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This article describes an experiment in a Kydland/Prescott type of environment with cheap talk. Individual evolutionary learning (IEL) acts as a policy maker that makes…
This article describes an experiment in a Kydland/Prescott type of environment with cheap talk. Individual evolutionary learning (IEL) acts as a policy maker that makes inflation announcements and decides on actual inflation rates. IEL evolves a set of strategies based on the evaluation of their counterfactual payoffs measured in terms of disutility of inflation and unemployment. Two types of private agents make inflation forecasts. Type 1 agents are automated and they set their forecast equal to the announced inflation rate. Type 2 agents are human subjects who submit their inflation forecast and are rewarded based on their forecast error. The fraction of each type evolves over time based on their performance. Experimental economies result in outcomes that are better than the Nash equilibrium. This article is the first to use an automated policy maker that changes and adapts its rules over time in response to the environment in which human subjects make choices.
This article explores the importance of accessible and focal information in influencing beliefs and attention in a learning-to-forecast laboratory experiment where…
This article explores the importance of accessible and focal information in influencing beliefs and attention in a learning-to-forecast laboratory experiment where subjects are incentivized to form accurate expectations about inflation and the output gap. We consider the effects of salient and accessible forecast error information and learning on subjects’ forecasting accuracy and heuristics, and on aggregate stability. Experimental evidence indicates that, while there is considerable heterogeneity in the heuristics used, subjects’ forecasts can be best described by a constant gain learning model where subjects respond to forecast errors. Salient forecast error information reduces subjects’ overreaction to their errors and leads to greater forecast accuracy, coordination of expectations, and macroeconomic stability. The benefits of this focal information are short-lived and diminish with learning.
– The purpose of this paper is to explore the ability of monetary policy to generate real effects in laboratory general equilibrium production economies.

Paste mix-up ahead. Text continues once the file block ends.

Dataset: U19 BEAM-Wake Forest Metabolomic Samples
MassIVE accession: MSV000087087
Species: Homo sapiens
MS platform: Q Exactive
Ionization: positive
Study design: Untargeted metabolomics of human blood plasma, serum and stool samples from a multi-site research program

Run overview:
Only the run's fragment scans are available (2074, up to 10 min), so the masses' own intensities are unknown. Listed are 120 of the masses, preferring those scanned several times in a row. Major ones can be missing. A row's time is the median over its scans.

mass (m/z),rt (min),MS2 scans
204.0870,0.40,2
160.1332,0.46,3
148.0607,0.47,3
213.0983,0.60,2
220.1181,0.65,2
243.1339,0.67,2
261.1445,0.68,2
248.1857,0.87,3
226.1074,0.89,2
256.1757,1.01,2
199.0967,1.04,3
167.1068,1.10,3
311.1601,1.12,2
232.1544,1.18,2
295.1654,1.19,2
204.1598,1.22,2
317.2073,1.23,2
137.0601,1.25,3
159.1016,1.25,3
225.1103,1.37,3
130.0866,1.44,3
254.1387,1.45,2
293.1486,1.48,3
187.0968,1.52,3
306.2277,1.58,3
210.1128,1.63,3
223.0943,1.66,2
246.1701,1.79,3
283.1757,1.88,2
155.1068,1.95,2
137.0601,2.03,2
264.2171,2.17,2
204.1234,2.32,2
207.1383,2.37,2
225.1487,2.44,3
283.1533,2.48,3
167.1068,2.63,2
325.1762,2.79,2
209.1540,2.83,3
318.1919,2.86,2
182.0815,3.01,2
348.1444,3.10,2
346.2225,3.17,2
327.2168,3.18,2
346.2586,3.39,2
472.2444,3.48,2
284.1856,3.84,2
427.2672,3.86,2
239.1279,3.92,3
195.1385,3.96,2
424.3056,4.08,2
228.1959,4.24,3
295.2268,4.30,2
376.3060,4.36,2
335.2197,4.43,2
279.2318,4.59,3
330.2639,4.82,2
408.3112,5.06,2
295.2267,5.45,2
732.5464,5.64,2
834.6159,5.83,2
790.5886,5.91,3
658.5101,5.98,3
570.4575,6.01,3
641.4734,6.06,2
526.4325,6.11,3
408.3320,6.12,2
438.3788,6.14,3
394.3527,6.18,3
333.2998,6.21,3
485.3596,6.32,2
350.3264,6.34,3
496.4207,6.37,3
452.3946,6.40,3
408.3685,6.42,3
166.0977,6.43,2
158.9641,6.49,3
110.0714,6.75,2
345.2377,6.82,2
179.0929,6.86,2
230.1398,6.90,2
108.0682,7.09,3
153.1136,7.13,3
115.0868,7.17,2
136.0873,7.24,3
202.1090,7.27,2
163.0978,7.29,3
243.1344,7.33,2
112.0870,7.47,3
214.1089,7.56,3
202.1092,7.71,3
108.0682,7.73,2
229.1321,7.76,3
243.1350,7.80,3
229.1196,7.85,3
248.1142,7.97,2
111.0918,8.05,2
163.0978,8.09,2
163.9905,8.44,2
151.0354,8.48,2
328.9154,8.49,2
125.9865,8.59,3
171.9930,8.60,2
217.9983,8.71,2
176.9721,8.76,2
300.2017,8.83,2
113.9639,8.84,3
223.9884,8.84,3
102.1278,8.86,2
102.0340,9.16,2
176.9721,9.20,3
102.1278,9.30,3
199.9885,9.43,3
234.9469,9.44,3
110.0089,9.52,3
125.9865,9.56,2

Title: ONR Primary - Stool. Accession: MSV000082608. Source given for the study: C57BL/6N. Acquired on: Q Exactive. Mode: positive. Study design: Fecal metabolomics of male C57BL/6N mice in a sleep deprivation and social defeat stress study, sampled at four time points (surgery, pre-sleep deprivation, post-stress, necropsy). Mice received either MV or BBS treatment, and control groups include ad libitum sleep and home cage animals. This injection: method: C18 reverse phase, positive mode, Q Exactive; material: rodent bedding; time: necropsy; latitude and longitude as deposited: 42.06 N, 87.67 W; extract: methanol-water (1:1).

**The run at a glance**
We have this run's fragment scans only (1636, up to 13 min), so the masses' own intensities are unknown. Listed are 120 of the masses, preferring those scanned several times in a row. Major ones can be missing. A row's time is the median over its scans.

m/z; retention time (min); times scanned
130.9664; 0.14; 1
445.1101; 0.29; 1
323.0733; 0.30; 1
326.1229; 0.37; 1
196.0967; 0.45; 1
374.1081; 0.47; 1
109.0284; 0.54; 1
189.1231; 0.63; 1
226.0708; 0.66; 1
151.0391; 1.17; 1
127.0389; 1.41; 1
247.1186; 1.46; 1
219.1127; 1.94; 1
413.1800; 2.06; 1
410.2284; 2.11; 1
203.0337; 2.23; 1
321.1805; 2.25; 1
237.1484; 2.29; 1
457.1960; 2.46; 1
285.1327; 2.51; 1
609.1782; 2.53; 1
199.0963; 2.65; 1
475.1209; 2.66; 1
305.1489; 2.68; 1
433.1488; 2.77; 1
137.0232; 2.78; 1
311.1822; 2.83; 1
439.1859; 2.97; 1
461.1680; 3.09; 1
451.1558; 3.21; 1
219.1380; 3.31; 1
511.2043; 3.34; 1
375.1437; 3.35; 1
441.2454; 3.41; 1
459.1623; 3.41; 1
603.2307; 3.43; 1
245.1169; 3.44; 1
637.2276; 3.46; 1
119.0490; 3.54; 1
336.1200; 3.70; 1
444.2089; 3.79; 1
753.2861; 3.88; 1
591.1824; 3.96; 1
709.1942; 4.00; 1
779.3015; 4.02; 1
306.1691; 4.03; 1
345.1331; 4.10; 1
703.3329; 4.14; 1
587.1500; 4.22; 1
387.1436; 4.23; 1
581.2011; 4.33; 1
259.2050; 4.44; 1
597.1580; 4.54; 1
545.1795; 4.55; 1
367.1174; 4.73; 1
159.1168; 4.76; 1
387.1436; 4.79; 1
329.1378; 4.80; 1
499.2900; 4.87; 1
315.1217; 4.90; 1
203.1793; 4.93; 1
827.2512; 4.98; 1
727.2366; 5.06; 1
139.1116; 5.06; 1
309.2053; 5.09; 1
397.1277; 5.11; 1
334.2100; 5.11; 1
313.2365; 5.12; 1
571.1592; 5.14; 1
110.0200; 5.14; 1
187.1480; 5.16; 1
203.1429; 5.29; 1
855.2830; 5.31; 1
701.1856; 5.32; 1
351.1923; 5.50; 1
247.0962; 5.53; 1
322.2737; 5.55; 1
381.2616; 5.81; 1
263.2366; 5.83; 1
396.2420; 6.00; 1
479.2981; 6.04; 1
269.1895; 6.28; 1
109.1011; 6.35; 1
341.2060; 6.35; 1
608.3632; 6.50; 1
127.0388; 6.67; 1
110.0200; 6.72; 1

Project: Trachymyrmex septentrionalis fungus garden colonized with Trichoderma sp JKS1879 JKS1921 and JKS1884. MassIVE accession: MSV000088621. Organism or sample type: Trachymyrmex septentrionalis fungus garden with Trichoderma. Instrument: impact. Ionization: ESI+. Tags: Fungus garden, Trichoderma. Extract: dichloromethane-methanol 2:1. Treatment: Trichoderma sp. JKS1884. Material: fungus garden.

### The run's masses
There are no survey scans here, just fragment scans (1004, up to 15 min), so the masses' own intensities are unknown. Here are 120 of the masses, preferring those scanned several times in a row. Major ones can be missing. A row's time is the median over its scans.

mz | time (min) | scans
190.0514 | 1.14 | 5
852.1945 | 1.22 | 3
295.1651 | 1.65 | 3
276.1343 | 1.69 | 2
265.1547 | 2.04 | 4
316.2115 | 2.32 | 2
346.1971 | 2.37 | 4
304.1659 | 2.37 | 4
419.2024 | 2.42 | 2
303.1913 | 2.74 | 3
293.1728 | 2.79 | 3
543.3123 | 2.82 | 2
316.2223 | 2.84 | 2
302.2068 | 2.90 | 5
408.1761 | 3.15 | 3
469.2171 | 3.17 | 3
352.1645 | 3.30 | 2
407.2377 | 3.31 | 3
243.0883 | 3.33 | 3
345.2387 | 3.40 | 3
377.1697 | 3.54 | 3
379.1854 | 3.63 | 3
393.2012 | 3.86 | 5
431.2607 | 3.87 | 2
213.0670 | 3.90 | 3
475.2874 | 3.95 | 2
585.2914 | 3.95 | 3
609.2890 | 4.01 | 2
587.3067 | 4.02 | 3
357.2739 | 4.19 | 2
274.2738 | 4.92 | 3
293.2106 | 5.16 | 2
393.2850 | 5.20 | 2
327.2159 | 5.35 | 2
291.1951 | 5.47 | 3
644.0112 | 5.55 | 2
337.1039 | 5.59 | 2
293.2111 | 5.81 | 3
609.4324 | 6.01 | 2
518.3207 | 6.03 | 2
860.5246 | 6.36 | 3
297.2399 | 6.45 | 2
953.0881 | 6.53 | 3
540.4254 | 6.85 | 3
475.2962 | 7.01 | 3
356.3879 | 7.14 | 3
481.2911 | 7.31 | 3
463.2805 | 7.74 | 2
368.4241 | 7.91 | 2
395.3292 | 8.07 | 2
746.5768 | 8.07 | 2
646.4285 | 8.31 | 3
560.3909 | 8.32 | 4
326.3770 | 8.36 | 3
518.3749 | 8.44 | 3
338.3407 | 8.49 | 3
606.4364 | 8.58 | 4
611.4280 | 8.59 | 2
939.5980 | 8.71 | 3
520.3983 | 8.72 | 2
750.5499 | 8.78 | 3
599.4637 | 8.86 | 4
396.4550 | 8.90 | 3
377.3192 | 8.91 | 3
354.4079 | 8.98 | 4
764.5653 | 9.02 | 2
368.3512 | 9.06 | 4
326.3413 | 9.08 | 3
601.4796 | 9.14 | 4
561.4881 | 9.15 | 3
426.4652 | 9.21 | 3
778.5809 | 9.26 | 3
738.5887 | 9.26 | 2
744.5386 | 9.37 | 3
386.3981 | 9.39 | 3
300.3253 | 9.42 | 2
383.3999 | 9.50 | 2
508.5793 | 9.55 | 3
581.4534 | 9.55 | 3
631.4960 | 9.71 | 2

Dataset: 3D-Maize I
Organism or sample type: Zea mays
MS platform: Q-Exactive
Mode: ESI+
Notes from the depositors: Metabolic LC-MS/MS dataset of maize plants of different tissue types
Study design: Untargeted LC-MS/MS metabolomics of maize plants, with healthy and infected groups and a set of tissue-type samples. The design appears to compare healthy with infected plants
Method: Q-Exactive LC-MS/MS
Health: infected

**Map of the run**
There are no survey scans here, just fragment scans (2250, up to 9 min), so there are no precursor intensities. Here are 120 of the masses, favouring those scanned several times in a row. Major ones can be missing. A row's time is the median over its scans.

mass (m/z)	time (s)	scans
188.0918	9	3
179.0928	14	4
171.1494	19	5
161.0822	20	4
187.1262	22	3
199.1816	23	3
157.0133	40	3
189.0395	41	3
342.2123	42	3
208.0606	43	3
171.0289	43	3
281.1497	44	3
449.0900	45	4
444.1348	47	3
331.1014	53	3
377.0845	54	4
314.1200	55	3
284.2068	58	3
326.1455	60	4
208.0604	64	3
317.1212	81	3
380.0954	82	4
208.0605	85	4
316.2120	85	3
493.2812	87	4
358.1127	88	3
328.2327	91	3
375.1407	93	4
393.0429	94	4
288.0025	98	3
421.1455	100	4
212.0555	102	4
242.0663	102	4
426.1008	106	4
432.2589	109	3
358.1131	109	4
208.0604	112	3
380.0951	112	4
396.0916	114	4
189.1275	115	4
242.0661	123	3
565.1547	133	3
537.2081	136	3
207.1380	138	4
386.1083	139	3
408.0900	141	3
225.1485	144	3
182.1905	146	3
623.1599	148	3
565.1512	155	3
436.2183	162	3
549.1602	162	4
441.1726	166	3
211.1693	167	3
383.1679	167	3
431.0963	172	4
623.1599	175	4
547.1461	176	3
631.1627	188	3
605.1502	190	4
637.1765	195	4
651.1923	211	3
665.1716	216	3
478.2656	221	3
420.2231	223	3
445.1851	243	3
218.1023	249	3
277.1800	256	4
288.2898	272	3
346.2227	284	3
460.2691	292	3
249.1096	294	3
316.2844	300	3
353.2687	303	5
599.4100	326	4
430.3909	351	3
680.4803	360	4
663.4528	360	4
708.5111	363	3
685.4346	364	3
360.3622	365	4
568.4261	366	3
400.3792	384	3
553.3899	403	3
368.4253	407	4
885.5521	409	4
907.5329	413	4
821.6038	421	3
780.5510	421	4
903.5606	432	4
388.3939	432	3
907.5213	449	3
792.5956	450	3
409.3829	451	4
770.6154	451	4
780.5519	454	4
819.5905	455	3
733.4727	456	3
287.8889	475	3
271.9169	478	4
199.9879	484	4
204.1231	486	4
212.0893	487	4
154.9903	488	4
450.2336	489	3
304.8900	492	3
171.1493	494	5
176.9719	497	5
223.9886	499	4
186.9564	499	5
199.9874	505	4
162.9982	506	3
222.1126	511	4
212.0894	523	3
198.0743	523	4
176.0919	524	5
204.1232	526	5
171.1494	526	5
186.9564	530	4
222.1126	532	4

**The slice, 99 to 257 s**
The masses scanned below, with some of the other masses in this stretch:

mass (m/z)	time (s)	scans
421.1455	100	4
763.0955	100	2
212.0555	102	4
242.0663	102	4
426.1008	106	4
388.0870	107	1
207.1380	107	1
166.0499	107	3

The purpose of this paper is to explore the ability of monetary policy to generate real effects in laboratory general equilibrium production economies.
To understand why monetary policy is not consistently effective at stabilizing economic activity, the author vary the types of agents interacting in the economy and consider treatments where subjects are playing the role of households (firms) in an economy where automated firms (households) are programmed to behave rationally.
While the majority of participants’ expectations respond to monetary policy in the direction intended, subjects do form expectations adaptively, relying heavily on past variables and forecasts in forming two-steps-ahead forecasts. Moreover, in the presence of counterparts that are boundedly rational, forecast accuracy worsens significantly. When interacting with automated households, updating firms’ prices respond modestly to monetary policy and significantly to anticipated marginal costs and future prices. The greatest deviations in behavior from theoretical predictions arise from human households (HH). Households persistent oversupply of labor and under-consumption is attributed to precautionary saving and debt aversion. The results provide evidence that the effects of monetary policy on decision making hinge on the distribution of indebtedness of households.
The author present causal evidence of the effects of potential bounded rationality on agents’ consumption and labor decisions.